4. There are better options. The marketing literature may suggest that offshore investment schemes using insurance wrappers are the most cost effective way to structure an offshore investment portfolio. That may have been the case many years ago. Today, however, there are much more cost effective ways for expatriates to invest offshore. For example, if you expect that overall global markets can return 9% per year on average over the 25 years you plan to invest, consider the following two choices:

Offshore scheme inside insurance wrapper with $1,000 monthly contributions for 25 years. No upfront commissions or explicit fees for advice, 1.2% per year in imbedded mirror fund charges, 1.5% quarterly initial unit charges, and 2% per year average external fund charges. Total contributions: $300,000. End plan value: $596,158. Internal rate of return: 5.29%.
Offshore investment portfolio held in a brokerage account with $1,000 monthly contribution for 25 years. Total portfolio costs averaging 0.56% per year including custodial fees, brokerage trade commissions, and fund total expenses. Total contributions: $300,000. End of plan value: $978,146. Internal rate of return: 8.74%.

Based on the above numbers, you end up with far more in your pocket after 25 years if you choose the offshore investment portfolio without the insurance wrapper.

5. For Americans: Punitive PFIC rules may apply to offshore investments. Not only are offshore insurance wrappers unlikely to qualify for U.S. tax-deferral benefits from the IRS, worse, the investments they house may be considered Passive Foreign Investment Companies (PFICs). Unlike U.S.-incorporated mutual funds, where capital gains are deferred until realized and which are subject to preferential long-term capital gains rates, PFICs are subject to a particularly punitive taxation regime. Annualized tax rates on PFICs can add up to 50% or more. Luckily, there are much better ways for Americans to invest globally.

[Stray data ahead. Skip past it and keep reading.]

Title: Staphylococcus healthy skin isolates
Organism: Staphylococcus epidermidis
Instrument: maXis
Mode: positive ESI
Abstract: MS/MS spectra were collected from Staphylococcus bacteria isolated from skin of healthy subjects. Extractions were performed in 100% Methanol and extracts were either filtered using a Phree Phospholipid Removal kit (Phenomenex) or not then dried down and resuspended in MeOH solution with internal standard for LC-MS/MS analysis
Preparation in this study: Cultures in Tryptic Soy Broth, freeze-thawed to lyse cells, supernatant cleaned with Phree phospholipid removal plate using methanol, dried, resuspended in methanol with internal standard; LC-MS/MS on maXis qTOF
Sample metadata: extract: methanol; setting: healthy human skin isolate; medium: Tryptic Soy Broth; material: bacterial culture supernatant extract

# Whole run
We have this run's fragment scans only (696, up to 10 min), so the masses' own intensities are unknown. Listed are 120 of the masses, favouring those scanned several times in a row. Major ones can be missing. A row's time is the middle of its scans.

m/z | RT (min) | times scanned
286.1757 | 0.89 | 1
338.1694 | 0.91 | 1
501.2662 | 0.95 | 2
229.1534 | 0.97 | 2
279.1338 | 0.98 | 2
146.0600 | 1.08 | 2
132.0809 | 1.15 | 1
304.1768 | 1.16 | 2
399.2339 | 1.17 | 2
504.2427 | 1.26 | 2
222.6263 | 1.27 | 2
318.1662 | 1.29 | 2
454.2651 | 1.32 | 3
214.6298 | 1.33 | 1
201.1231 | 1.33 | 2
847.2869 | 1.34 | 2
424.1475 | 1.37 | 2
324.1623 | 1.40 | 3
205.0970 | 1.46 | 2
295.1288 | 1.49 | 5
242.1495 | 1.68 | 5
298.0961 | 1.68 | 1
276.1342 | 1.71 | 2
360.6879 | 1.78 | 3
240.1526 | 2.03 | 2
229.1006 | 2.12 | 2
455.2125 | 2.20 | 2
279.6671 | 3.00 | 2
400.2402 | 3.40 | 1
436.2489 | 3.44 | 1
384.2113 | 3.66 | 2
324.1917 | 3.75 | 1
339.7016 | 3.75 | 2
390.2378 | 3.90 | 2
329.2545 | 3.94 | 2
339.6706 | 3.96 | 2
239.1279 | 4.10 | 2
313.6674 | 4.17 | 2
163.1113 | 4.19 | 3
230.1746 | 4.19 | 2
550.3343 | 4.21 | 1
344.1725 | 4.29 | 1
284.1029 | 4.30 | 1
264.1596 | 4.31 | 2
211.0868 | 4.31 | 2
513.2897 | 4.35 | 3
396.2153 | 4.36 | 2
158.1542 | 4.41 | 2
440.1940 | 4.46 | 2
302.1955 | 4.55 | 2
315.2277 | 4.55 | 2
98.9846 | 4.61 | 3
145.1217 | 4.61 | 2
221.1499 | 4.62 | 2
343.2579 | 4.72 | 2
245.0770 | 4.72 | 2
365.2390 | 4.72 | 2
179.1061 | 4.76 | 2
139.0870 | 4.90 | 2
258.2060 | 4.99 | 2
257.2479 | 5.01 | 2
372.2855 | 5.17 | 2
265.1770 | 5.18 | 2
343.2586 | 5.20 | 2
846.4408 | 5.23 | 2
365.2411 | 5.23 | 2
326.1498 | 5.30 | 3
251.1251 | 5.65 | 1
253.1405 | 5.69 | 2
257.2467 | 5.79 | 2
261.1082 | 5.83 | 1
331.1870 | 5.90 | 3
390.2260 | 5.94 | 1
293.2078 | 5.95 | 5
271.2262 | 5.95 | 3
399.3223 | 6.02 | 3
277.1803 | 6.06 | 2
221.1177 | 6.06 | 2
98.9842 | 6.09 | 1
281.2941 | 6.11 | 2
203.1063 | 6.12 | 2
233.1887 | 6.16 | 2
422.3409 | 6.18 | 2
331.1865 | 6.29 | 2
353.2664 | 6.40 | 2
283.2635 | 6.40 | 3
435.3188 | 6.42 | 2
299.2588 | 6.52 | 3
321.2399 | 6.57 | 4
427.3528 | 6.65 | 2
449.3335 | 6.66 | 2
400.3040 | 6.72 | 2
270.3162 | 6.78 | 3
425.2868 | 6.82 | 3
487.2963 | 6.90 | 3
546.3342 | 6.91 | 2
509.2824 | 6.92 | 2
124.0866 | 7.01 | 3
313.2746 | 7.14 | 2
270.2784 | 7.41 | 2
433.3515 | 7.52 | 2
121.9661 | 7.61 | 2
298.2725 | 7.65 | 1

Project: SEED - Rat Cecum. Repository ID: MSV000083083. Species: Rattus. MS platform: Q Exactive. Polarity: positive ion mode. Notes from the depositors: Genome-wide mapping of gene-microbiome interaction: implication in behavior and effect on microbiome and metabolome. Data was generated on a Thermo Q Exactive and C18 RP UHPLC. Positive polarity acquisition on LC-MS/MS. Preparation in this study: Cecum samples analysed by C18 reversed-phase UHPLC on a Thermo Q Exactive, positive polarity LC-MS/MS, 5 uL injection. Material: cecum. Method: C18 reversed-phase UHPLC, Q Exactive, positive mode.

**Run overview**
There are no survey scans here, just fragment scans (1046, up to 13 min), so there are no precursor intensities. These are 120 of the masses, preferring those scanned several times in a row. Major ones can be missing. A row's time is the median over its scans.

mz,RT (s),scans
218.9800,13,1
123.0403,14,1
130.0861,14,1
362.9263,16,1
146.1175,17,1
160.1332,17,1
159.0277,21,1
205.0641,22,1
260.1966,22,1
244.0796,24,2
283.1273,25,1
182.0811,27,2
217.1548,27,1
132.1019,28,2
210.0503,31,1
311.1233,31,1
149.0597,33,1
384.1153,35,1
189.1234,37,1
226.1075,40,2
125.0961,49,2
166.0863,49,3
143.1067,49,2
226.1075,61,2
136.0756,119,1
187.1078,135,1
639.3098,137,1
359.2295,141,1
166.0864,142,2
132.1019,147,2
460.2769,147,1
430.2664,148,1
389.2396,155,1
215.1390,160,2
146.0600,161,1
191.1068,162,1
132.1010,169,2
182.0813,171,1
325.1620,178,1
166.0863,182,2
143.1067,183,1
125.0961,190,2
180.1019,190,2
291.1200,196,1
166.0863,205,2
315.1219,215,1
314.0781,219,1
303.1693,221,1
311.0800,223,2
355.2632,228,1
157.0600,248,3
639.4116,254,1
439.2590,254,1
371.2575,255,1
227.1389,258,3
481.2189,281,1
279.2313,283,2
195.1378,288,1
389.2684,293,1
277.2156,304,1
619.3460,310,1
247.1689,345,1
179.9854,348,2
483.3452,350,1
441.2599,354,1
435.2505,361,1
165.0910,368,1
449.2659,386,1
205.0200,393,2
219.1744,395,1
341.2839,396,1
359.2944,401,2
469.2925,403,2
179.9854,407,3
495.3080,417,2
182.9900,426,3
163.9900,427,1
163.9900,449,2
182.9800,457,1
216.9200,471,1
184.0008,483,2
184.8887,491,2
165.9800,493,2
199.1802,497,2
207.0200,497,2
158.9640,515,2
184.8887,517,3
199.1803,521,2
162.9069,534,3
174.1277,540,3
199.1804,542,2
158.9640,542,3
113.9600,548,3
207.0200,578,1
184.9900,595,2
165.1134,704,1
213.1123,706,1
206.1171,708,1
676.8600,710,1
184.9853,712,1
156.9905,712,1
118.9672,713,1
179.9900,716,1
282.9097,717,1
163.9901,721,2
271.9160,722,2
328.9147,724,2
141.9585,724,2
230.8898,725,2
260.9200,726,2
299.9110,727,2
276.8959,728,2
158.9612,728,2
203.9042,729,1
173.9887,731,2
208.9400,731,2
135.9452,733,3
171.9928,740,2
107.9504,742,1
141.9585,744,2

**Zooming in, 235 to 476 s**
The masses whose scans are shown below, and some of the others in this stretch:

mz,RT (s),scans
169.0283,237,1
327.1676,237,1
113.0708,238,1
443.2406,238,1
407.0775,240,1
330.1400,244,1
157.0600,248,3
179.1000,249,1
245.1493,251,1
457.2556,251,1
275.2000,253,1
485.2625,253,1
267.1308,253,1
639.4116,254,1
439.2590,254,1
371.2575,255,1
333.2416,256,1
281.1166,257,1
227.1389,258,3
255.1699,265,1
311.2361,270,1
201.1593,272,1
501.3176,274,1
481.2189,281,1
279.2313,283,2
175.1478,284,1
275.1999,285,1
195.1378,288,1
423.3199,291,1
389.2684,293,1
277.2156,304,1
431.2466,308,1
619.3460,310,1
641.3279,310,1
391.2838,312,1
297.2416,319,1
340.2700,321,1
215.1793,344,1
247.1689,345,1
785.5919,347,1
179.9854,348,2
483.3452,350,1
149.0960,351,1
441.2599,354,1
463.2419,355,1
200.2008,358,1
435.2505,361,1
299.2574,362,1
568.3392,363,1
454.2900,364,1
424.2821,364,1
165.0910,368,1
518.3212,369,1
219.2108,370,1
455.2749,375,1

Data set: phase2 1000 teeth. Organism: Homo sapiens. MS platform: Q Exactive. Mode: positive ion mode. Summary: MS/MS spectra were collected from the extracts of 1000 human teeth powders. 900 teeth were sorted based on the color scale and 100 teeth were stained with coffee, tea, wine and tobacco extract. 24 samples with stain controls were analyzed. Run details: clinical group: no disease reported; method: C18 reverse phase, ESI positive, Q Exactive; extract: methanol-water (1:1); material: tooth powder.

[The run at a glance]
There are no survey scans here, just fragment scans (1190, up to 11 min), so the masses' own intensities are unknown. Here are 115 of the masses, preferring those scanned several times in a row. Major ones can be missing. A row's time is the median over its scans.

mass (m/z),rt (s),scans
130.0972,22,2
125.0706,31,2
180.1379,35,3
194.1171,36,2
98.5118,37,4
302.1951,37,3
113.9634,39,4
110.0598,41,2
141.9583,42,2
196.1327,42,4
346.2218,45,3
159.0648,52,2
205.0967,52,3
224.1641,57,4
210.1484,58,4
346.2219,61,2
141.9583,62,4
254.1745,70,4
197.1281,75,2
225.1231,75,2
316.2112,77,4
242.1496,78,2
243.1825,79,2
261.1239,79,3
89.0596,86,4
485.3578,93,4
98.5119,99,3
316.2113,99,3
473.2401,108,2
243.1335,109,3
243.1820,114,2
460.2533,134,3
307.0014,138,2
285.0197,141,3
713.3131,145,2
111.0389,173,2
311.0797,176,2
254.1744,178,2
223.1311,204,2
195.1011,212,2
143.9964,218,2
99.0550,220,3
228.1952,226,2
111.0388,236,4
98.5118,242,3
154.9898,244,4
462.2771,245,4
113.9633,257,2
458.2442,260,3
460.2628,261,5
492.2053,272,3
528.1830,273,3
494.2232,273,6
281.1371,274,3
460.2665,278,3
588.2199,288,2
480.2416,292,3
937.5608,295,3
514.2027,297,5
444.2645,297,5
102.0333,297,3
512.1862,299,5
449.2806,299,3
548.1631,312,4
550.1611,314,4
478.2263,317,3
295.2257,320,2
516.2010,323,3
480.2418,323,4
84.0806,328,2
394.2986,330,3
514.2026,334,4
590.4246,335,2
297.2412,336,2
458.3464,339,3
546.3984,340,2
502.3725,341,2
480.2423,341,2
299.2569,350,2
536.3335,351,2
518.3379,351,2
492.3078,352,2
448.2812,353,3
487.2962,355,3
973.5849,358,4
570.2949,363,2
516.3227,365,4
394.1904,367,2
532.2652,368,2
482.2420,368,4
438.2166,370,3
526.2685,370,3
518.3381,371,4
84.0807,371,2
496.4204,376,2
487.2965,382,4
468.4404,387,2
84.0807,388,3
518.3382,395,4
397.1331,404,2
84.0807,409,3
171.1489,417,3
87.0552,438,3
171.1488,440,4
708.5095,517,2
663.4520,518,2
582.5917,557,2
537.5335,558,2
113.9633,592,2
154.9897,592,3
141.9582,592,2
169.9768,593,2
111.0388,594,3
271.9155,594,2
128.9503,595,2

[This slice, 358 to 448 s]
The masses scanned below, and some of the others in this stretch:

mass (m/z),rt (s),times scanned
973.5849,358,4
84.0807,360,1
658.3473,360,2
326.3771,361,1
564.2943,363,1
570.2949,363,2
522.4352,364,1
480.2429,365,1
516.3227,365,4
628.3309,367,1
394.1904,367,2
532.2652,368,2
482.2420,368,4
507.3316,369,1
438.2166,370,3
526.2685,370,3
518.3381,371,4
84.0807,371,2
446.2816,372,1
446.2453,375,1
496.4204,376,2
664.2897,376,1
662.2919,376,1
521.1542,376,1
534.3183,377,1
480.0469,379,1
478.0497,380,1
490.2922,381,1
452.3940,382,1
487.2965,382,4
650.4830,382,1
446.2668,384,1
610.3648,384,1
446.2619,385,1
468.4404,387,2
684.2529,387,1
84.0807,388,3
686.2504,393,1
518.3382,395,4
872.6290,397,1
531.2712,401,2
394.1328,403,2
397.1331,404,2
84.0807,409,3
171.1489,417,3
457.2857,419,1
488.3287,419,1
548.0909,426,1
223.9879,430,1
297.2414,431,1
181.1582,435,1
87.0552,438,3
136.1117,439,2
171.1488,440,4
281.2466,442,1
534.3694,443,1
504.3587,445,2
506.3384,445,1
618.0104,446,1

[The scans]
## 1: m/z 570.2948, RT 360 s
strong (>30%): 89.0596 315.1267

In summary, before you buy an offshore investment scheme, it’s important to carefully read all the terms and conditions of the plan. Consider whether you receive any tax benefit from using an offshore insurance structure versus simply investing in an offshore brokerage account. Build a spreadsheet to model the plan over time, and include all fees, hidden or otherwise. What the sales literature does not expressly tell you may become clear—once you agree to purchase the scheme, your investment is subject to a layered fee structure that can lower your investment earnings significantly, perhaps by 30–40% per year, and thereby dramatically lower the value of your overall investment over time. Your money will no longer be your own; your investments are locked inside the insurance wrapper for up to 25 years, and the policy can only be surrendered at great expense. It really pays to do the analysis first. You may find that you can end up with far more over time if you choose carefully.